Incoming

‘Incoming’ is a screenprint flickbook, recreating footage of a WWI pilot running from a diving aeroplane.

Bildungsroman

Bildungsroman‘ is a concertina book with monoprint and photocopy transfer. The photograph of the cheeky chapy on the cover came from a glass plate negative I bought in a Berlin market. The drawing inside grows on each page like the frames of an animation. Bildungsroman is a German term for a coming of age novel in which the protagonist undergoes the psychological growth associated with the transition between adolescence and adulthood.

Our obsession with creating the illusion of movement far pre-dates film itself, film merely facilitated it in the way that zoetropes, flickbooks and shadow puppets have done and digital methods like cinemagraphs do now. Presenting imagery derived from film in a book is a way of placing it back into a sequential viewing mode, maintain this illusion, however, with the power to govern the pace of the imagery and even stop the flow now in the viewers hands.

The way in which we can disseminate imagery digitally is uber convenient but it risks divorcing us from some qualities of work, it’s that tactile and intimate quality that books have in shed-loads. After seeing some great examples (by the likes of We Make Books and others) when we (me, Elysia, Corinthia and Chole) were skiving off from our stall at the alternative press fair over the summer I was keen to make my own. It was a workshop with printmaker Wuon Gean Ho that gave me the confidence to try.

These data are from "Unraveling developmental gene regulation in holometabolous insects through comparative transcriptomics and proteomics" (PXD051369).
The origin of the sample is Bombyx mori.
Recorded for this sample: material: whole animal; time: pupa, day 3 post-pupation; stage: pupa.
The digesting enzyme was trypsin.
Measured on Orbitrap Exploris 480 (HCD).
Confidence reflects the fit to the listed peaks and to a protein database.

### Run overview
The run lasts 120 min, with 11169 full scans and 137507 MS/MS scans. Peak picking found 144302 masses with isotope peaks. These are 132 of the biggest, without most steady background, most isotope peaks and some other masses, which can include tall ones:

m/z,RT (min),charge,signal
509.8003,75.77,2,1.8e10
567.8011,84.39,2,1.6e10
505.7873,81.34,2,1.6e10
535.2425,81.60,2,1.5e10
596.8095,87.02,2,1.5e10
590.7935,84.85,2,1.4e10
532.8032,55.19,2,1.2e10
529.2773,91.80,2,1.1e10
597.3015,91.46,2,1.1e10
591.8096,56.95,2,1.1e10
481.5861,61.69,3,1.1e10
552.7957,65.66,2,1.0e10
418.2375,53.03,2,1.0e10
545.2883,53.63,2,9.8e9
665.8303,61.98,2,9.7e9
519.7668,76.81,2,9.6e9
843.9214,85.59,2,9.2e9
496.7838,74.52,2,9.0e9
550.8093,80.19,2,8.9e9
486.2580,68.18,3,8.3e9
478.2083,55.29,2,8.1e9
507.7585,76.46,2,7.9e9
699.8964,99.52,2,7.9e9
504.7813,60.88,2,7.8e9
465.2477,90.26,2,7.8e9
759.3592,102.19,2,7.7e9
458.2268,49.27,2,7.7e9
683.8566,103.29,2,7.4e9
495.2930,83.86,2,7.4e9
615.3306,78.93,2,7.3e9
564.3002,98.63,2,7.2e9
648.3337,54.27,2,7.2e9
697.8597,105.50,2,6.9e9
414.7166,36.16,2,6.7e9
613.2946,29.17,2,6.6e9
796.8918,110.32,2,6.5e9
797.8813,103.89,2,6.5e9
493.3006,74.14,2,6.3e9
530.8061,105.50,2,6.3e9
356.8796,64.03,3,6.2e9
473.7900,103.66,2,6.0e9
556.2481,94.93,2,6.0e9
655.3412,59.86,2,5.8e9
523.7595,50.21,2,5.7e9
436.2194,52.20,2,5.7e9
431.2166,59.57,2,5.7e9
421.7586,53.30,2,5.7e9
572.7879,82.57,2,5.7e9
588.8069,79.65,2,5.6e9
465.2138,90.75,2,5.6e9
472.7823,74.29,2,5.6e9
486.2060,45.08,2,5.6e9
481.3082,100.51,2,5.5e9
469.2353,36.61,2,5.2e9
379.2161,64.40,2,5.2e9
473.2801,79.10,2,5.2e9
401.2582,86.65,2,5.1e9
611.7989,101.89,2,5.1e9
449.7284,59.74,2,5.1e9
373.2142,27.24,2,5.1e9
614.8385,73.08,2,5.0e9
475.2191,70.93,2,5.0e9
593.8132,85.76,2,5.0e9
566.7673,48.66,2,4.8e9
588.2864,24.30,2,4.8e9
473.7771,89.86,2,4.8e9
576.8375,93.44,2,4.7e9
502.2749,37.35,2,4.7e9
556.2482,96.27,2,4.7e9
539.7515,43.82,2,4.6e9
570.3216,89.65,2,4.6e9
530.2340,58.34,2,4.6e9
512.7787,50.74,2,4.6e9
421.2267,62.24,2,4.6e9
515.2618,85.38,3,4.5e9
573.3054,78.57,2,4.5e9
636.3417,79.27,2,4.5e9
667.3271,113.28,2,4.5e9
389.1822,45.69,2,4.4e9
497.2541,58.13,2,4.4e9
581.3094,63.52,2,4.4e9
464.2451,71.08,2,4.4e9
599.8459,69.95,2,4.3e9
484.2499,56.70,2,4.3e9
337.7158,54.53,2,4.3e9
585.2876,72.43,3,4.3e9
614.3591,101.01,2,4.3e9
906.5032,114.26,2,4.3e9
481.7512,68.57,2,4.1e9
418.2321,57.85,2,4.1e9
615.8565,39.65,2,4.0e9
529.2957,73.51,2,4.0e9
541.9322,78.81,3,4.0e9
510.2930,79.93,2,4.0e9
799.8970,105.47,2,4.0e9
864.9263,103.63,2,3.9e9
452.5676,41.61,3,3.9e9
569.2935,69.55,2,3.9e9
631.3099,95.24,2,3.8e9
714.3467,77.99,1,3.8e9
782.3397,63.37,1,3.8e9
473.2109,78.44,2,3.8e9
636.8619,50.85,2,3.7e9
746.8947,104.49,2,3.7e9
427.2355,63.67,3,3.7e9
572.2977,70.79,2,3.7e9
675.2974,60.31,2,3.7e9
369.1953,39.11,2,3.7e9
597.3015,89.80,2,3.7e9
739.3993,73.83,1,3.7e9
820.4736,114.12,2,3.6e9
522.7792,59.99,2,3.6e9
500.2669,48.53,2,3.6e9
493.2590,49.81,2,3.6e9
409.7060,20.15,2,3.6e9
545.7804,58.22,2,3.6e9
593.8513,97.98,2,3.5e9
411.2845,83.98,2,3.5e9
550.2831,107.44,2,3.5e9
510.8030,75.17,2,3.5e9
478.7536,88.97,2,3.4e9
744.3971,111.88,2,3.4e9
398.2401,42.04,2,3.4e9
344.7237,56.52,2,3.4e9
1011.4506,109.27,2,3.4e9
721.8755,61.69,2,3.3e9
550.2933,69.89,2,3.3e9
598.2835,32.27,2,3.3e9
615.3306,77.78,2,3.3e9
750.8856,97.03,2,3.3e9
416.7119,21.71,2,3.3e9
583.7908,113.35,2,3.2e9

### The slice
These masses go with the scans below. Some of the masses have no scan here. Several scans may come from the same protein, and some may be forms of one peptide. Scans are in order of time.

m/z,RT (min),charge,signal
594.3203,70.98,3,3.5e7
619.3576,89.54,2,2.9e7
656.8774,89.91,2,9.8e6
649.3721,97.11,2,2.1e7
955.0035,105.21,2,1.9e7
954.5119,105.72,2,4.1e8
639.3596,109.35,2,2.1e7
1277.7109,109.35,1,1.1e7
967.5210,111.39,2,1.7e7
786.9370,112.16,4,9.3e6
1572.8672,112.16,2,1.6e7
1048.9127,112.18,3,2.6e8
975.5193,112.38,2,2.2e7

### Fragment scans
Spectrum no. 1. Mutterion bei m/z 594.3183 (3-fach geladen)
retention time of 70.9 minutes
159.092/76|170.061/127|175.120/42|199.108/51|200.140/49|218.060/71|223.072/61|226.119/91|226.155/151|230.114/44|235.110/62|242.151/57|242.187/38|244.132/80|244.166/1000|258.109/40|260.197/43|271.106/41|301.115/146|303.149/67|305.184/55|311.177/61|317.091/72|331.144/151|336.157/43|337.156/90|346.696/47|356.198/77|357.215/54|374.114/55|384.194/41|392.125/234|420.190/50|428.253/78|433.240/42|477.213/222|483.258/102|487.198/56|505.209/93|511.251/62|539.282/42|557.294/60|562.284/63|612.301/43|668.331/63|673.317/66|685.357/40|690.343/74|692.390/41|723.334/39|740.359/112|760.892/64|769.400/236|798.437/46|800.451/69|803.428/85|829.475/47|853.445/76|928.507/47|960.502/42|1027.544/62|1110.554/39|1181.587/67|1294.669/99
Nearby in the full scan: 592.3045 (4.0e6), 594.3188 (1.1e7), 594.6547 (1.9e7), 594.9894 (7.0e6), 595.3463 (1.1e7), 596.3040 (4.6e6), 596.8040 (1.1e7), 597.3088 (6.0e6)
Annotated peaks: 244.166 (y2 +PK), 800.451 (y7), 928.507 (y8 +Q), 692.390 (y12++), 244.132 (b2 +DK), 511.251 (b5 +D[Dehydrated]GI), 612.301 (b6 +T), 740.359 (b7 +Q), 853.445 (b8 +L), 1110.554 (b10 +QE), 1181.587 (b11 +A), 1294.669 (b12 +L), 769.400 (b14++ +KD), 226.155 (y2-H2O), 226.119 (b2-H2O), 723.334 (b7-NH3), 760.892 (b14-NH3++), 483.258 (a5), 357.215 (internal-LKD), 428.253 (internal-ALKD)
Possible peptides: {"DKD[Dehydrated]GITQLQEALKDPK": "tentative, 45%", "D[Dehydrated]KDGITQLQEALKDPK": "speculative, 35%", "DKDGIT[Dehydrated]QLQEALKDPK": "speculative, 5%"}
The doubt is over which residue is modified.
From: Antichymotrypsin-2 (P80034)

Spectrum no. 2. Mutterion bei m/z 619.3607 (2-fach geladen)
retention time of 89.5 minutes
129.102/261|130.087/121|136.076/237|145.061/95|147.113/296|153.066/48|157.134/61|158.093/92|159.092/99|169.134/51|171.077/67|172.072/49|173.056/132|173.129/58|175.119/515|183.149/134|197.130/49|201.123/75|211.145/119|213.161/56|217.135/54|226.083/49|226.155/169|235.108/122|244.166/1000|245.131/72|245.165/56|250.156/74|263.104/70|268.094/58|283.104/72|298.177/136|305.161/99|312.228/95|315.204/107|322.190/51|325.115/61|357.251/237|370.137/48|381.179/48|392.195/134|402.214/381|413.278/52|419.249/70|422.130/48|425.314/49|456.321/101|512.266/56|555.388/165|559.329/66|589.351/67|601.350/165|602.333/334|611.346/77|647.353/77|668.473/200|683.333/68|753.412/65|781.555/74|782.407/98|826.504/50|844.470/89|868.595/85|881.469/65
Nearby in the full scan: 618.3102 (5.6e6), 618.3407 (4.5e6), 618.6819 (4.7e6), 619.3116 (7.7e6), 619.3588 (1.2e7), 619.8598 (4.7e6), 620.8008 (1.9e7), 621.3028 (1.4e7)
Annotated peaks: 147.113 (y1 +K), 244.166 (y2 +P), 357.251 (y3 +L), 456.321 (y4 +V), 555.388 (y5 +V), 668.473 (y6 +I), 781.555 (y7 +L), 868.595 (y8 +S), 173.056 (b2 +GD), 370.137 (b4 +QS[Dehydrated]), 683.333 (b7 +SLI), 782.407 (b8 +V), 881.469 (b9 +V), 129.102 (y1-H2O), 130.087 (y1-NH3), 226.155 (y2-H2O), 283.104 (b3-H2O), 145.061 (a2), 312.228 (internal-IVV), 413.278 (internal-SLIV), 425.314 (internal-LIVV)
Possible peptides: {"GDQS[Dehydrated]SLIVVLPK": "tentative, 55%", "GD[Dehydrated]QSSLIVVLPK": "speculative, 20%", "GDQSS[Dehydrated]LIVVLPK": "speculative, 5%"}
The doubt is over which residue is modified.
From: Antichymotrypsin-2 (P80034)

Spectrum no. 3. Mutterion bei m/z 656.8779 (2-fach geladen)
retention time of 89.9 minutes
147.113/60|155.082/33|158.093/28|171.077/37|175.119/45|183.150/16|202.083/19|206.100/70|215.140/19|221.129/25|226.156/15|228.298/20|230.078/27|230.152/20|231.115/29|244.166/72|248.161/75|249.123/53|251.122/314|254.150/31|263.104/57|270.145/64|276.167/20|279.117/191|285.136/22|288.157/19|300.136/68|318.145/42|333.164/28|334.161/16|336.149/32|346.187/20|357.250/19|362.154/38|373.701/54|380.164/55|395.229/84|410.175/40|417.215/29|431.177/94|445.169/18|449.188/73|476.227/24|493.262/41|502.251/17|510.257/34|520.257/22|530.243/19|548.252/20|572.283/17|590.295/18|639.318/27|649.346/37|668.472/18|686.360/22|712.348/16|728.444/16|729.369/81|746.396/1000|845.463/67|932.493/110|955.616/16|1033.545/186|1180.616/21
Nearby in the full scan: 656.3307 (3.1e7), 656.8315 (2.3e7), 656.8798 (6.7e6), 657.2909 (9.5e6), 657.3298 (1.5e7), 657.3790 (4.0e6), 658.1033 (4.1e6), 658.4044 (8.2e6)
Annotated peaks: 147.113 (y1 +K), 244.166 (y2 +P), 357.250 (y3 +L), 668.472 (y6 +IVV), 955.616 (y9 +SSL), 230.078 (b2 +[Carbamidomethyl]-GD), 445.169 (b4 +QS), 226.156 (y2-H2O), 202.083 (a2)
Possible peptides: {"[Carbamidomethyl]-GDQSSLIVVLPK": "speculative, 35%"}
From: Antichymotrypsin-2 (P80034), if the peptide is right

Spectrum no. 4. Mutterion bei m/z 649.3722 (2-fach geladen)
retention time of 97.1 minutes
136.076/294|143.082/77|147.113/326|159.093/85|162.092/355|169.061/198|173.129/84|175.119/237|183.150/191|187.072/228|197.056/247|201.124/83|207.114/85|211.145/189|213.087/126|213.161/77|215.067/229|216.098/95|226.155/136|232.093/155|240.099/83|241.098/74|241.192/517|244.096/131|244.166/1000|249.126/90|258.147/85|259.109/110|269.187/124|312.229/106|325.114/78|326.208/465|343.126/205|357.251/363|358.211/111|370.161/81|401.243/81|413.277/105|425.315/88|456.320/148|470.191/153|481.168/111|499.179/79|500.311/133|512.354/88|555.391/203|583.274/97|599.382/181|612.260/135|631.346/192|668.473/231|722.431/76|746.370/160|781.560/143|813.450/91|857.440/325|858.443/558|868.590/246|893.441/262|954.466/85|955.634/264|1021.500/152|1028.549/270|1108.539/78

Bookmaking workshop with Wuon Gean Ho at Aberystwyth Universty School of Art

Bookmaking workshop with Wuon Gean Ho at Aberystwyth Universty School of Art

Currently exhibiting with us at the School of Art, Aberystwyth her exhibition Beyond the Moon is a enticing and eclectic mix of prints, animations and artist books, not to mention a spectacular sound installation by Andrew Mcpherson that I hope to cover in more depth in a later post. If you can’t get to Aberystwyth before it comes down on Friday you can see some photos and a video of the exhibition on her blog, as well as some pictures of us hanging it, seriously, you need to see the size of some of these prints! Incidentally, one of my first posts on here was in response to Wuon Gean’s work, little did I know in a years time I’d be helping her hang a pretty amazing exhibition!

Hanging Beyond the Moon

Hanging Beyond the Moon

 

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Aberystywth Paper Press Print – Collaborative Portfolio